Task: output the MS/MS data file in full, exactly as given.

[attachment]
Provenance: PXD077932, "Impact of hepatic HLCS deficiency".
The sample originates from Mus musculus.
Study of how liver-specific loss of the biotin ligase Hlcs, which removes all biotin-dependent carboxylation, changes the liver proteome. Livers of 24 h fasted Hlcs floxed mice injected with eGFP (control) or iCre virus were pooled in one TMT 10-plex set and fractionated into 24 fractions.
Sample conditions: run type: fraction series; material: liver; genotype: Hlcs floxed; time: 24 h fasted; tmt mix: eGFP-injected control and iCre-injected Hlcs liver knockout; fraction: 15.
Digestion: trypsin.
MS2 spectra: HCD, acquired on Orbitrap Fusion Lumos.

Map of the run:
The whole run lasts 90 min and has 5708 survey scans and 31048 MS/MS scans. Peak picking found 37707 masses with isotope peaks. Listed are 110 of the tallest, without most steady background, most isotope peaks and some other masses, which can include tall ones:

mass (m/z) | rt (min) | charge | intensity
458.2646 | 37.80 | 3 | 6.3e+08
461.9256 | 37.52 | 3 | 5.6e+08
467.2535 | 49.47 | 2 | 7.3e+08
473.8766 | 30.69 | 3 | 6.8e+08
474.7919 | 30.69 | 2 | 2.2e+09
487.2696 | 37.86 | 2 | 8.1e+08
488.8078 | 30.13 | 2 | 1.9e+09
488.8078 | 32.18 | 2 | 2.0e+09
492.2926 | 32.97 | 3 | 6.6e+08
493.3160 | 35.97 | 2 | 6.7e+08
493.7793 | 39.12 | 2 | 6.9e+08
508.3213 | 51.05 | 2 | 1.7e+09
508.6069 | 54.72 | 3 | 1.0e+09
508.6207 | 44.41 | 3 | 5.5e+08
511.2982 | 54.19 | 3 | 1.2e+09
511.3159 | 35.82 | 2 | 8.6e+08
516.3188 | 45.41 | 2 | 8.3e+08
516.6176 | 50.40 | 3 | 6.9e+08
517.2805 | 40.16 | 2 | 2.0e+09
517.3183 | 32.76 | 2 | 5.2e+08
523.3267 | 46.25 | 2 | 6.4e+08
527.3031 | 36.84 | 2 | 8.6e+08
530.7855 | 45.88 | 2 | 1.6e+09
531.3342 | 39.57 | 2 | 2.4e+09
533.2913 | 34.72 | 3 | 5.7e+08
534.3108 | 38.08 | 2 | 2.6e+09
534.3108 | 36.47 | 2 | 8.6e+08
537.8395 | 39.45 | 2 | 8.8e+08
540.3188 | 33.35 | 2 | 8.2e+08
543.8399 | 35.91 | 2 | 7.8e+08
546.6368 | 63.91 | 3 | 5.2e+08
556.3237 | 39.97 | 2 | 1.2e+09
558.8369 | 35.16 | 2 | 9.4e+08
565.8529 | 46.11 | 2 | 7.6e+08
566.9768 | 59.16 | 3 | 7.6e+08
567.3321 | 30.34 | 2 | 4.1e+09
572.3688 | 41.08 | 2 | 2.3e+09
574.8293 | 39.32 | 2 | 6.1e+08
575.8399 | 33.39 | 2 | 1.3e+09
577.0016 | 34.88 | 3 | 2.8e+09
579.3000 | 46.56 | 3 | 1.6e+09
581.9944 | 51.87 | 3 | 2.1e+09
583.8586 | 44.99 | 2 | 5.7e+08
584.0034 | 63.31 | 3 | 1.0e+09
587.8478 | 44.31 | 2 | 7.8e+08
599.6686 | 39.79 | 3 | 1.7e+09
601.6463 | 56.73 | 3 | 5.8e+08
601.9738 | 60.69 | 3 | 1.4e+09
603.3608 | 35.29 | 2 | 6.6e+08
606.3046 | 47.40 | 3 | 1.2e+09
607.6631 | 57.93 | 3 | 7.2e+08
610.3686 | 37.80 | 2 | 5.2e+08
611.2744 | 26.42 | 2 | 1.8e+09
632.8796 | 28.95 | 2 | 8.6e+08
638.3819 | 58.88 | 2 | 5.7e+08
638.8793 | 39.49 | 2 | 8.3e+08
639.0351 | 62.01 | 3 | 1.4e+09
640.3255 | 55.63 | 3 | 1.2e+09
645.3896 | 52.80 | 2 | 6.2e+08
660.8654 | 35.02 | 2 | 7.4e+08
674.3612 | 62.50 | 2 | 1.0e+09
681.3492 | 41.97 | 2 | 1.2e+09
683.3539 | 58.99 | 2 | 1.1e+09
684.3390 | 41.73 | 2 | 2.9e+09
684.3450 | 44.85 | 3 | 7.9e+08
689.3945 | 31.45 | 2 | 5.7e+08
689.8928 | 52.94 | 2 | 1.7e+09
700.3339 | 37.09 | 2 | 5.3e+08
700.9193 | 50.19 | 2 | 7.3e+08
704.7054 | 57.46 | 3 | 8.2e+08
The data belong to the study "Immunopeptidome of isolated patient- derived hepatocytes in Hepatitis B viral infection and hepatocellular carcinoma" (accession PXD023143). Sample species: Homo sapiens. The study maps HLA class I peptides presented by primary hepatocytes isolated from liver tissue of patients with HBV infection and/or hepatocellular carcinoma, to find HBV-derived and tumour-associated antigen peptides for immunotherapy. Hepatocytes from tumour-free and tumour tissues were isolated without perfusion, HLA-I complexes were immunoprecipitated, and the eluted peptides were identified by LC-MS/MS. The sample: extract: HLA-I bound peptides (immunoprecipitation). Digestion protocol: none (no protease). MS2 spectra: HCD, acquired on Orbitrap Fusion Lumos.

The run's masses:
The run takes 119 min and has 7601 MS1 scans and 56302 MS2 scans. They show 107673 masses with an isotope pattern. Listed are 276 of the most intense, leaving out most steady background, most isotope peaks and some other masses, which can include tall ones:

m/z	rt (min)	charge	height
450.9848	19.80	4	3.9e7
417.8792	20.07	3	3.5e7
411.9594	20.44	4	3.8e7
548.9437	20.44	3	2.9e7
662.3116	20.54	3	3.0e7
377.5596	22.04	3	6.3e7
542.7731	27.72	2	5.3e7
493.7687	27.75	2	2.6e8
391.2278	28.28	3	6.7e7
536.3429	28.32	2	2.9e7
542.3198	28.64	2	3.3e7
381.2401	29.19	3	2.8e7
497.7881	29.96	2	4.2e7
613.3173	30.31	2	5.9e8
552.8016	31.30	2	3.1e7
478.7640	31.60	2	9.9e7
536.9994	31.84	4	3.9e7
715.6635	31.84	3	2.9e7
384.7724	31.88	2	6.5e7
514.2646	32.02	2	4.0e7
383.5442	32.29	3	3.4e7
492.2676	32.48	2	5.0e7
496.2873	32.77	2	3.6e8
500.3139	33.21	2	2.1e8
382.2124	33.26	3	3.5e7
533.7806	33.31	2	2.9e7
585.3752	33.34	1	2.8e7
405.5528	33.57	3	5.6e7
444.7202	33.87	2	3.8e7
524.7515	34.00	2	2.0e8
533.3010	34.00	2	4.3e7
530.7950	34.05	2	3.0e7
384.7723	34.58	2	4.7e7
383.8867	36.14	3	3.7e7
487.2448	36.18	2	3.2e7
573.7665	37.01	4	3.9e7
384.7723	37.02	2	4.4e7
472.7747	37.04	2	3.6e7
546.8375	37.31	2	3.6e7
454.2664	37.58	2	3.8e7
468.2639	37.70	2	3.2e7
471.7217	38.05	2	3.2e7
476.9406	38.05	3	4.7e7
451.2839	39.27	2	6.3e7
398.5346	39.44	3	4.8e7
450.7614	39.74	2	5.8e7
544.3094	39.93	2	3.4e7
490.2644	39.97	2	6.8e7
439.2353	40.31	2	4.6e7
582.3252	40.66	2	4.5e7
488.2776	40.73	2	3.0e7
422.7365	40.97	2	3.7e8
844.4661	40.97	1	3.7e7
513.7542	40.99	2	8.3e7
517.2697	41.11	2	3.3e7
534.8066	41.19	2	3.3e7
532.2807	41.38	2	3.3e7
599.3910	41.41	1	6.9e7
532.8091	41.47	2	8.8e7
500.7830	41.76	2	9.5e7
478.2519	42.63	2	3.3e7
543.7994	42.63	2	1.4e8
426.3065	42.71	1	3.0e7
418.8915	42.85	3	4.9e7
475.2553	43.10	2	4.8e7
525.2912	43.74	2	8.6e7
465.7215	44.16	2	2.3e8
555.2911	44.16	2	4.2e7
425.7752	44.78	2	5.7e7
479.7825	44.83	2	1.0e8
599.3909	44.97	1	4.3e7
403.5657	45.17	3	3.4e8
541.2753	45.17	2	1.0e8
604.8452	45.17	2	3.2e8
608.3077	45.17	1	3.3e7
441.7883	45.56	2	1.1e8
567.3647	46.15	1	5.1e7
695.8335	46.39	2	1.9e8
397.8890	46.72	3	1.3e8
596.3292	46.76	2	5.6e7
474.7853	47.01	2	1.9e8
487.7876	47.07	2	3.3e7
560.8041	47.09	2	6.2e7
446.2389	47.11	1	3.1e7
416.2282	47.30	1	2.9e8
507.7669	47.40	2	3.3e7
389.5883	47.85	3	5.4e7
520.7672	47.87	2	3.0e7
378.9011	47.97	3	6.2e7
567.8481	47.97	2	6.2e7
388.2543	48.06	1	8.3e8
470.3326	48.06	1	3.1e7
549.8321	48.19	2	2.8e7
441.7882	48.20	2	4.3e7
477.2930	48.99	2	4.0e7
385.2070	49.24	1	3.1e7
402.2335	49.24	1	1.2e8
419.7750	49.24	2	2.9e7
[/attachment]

Provenance: PXD077932, "Impact of hepatic HLCS deficiency".
The sample originates from Mus musculus.
Study of how liver-specific loss of the biotin ligase Hlcs, which removes all biotin-dependent carboxylation, changes the liver proteome. Livers of 24 h fasted Hlcs floxed mice injected with eGFP (control) or iCre virus were pooled in one TMT 10-plex set and fractionated into 24 fractions.
Sample conditions: run type: fraction series; material: liver; genotype: Hlcs floxed; time: 24 h fasted; tmt mix: eGFP-injected control and iCre-injected Hlcs liver knockout; fraction: 15.
Digestion: trypsin.
MS2 spectra: HCD, acquired on Orbitrap Fusion Lumos.

Map of the run:
The whole run lasts 90 min and has 5708 survey scans and 31048 MS/MS scans. Peak picking found 37707 masses with isotope peaks. Listed are 110 of the tallest, without most steady background, most isotope peaks and some other masses, which can include tall ones:

mass (m/z) | rt (min) | charge | intensity
458.2646 | 37.80 | 3 | 6.3e+08
461.9256 | 37.52 | 3 | 5.6e+08
467.2535 | 49.47 | 2 | 7.3e+08
473.8766 | 30.69 | 3 | 6.8e+08
474.7919 | 30.69 | 2 | 2.2e+09
487.2696 | 37.86 | 2 | 8.1e+08
488.8078 | 30.13 | 2 | 1.9e+09
488.8078 | 32.18 | 2 | 2.0e+09
492.2926 | 32.97 | 3 | 6.6e+08
493.3160 | 35.97 | 2 | 6.7e+08
493.7793 | 39.12 | 2 | 6.9e+08
508.3213 | 51.05 | 2 | 1.7e+09
508.6069 | 54.72 | 3 | 1.0e+09
508.6207 | 44.41 | 3 | 5.5e+08
511.2982 | 54.19 | 3 | 1.2e+09
511.3159 | 35.82 | 2 | 8.6e+08
516.3188 | 45.41 | 2 | 8.3e+08
516.6176 | 50.40 | 3 | 6.9e+08
517.2805 | 40.16 | 2 | 2.0e+09
517.3183 | 32.76 | 2 | 5.2e+08
523.3267 | 46.25 | 2 | 6.4e+08
527.3031 | 36.84 | 2 | 8.6e+08
530.7855 | 45.88 | 2 | 1.6e+09
531.3342 | 39.57 | 2 | 2.4e+09
533.2913 | 34.72 | 3 | 5.7e+08
534.3108 | 38.08 | 2 | 2.6e+09
534.3108 | 36.47 | 2 | 8.6e+08
537.8395 | 39.45 | 2 | 8.8e+08
540.3188 | 33.35 | 2 | 8.2e+08
543.8399 | 35.91 | 2 | 7.8e+08
546.6368 | 63.91 | 3 | 5.2e+08
556.3237 | 39.97 | 2 | 1.2e+09
558.8369 | 35.16 | 2 | 9.4e+08
565.8529 | 46.11 | 2 | 7.6e+08
566.9768 | 59.16 | 3 | 7.6e+08
567.3321 | 30.34 | 2 | 4.1e+09
572.3688 | 41.08 | 2 | 2.3e+09
574.8293 | 39.32 | 2 | 6.1e+08
575.8399 | 33.39 | 2 | 1.3e+09
577.0016 | 34.88 | 3 | 2.8e+09
579.3000 | 46.56 | 3 | 1.6e+09
581.9944 | 51.87 | 3 | 2.1e+09
583.8586 | 44.99 | 2 | 5.7e+08
584.0034 | 63.31 | 3 | 1.0e+09
587.8478 | 44.31 | 2 | 7.8e+08
599.6686 | 39.79 | 3 | 1.7e+09
601.6463 | 56.73 | 3 | 5.8e+08
601.9738 | 60.69 | 3 | 1.4e+09
603.3608 | 35.29 | 2 | 6.6e+08
606.3046 | 47.40 | 3 | 1.2e+09
607.6631 | 57.93 | 3 | 7.2e+08
610.3686 | 37.80 | 2 | 5.2e+08
611.2744 | 26.42 | 2 | 1.8e+09
632.8796 | 28.95 | 2 | 8.6e+08
638.3819 | 58.88 | 2 | 5.7e+08
638.8793 | 39.49 | 2 | 8.3e+08
639.0351 | 62.01 | 3 | 1.4e+09
640.3255 | 55.63 | 3 | 1.2e+09
645.3896 | 52.80 | 2 | 6.2e+08
660.8654 | 35.02 | 2 | 7.4e+08
674.3612 | 62.50 | 2 | 1.0e+09
681.3492 | 41.97 | 2 | 1.2e+09
683.3539 | 58.99 | 2 | 1.1e+09
684.3390 | 41.73 | 2 | 2.9e+09
684.3450 | 44.85 | 3 | 7.9e+08
689.3945 | 31.45 | 2 | 5.7e+08
689.8928 | 52.94 | 2 | 1.7e+09
700.3339 | 37.09 | 2 | 5.3e+08
700.9193 | 50.19 | 2 | 7.3e+08
704.7054 | 57.46 | 3 | 8.2e+08
The data belong to the study "Immunopeptidome of isolated patient- derived hepatocytes in Hepatitis B viral infection and hepatocellular carcinoma" (accession PXD023143). Sample species: Homo sapiens. The study maps HLA class I peptides presented by primary hepatocytes isolated from liver tissue of patients with HBV infection and/or hepatocellular carcinoma, to find HBV-derived and tumour-associated antigen peptides for immunotherapy. Hepatocytes from tumour-free and tumour tissues were isolated without perfusion, HLA-I complexes were immunoprecipitated, and the eluted peptides were identified by LC-MS/MS. The sample: extract: HLA-I bound peptides (immunoprecipitation). Digestion protocol: none (no protease). MS2 spectra: HCD, acquired on Orbitrap Fusion Lumos.

The run's masses:
The run takes 119 min and has 7601 MS1 scans and 56302 MS2 scans. They show 107673 masses with an isotope pattern. Listed are 276 of the most intense, leaving out most steady background, most isotope peaks and some other masses, which can include tall ones:

m/z	rt (min)	charge	height
450.9848	19.80	4	3.9e7
417.8792	20.07	3	3.5e7
411.9594	20.44	4	3.8e7
548.9437	20.44	3	2.9e7
662.3116	20.54	3	3.0e7
377.5596	22.04	3	6.3e7
542.7731	27.72	2	5.3e7
493.7687	27.75	2	2.6e8
391.2278	28.28	3	6.7e7
536.3429	28.32	2	2.9e7
542.3198	28.64	2	3.3e7
381.2401	29.19	3	2.8e7
497.7881	29.96	2	4.2e7
613.3173	30.31	2	5.9e8
552.8016	31.30	2	3.1e7
478.7640	31.60	2	9.9e7
536.9994	31.84	4	3.9e7
715.6635	31.84	3	2.9e7
384.7724	31.88	2	6.5e7
514.2646	32.02	2	4.0e7
383.5442	32.29	3	3.4e7
492.2676	32.48	2	5.0e7
496.2873	32.77	2	3.6e8
500.3139	33.21	2	2.1e8
382.2124	33.26	3	3.5e7
533.7806	33.31	2	2.9e7
585.3752	33.34	1	2.8e7
405.5528	33.57	3	5.6e7
444.7202	33.87	2	3.8e7
524.7515	34.00	2	2.0e8
533.3010	34.00	2	4.3e7
530.7950	34.05	2	3.0e7
384.7723	34.58	2	4.7e7
383.8867	36.14	3	3.7e7
487.2448	36.18	2	3.2e7
573.7665	37.01	4	3.9e7
384.7723	37.02	2	4.4e7
472.7747	37.04	2	3.6e7
546.8375	37.31	2	3.6e7
454.2664	37.58	2	3.8e7
468.2639	37.70	2	3.2e7
471.7217	38.05	2	3.2e7
476.9406	38.05	3	4.7e7
451.2839	39.27	2	6.3e7
398.5346	39.44	3	4.8e7
450.7614	39.74	2	5.8e7
544.3094	39.93	2	3.4e7
490.2644	39.97	2	6.8e7
439.2353	40.31	2	4.6e7
582.3252	40.66	2	4.5e7
488.2776	40.73	2	3.0e7
422.7365	40.97	2	3.7e8
844.4661	40.97	1	3.7e7
513.7542	40.99	2	8.3e7
517.2697	41.11	2	3.3e7
534.8066	41.19	2	3.3e7
532.2807	41.38	2	3.3e7
599.3910	41.41	1	6.9e7
532.8091	41.47	2	8.8e7
500.7830	41.76	2	9.5e7
478.2519	42.63	2	3.3e7
543.7994	42.63	2	1.4e8
426.3065	42.71	1	3.0e7
418.8915	42.85	3	4.9e7
475.2553	43.10	2	4.8e7
525.2912	43.74	2	8.6e7
465.7215	44.16	2	2.3e8
555.2911	44.16	2	4.2e7
425.7752	44.78	2	5.7e7
479.7825	44.83	2	1.0e8
599.3909	44.97	1	4.3e7
403.5657	45.17	3	3.4e8
541.2753	45.17	2	1.0e8
604.8452	45.17	2	3.2e8
608.3077	45.17	1	3.3e7
441.7883	45.56	2	1.1e8
567.3647	46.15	1	5.1e7
695.8335	46.39	2	1.9e8
397.8890	46.72	3	1.3e8
596.3292	46.76	2	5.6e7
474.7853	47.01	2	1.9e8
487.7876	47.07	2	3.3e7
560.8041	47.09	2	6.2e7
446.2389	47.11	1	3.1e7
416.2282	47.30	1	2.9e8
507.7669	47.40	2	3.3e7
389.5883	47.85	3	5.4e7
520.7672	47.87	2	3.0e7
378.9011	47.97	3	6.2e7
567.8481	47.97	2	6.2e7
388.2543	48.06	1	8.3e8
470.3326	48.06	1	3.1e7
549.8321	48.19	2	2.8e7
441.7882	48.20	2	4.3e7
477.2930	48.99	2	4.0e7
385.2070	49.24	1	3.1e7
402.2335	49.24	1	1.2e8
419.7750	49.24	2	2.9e7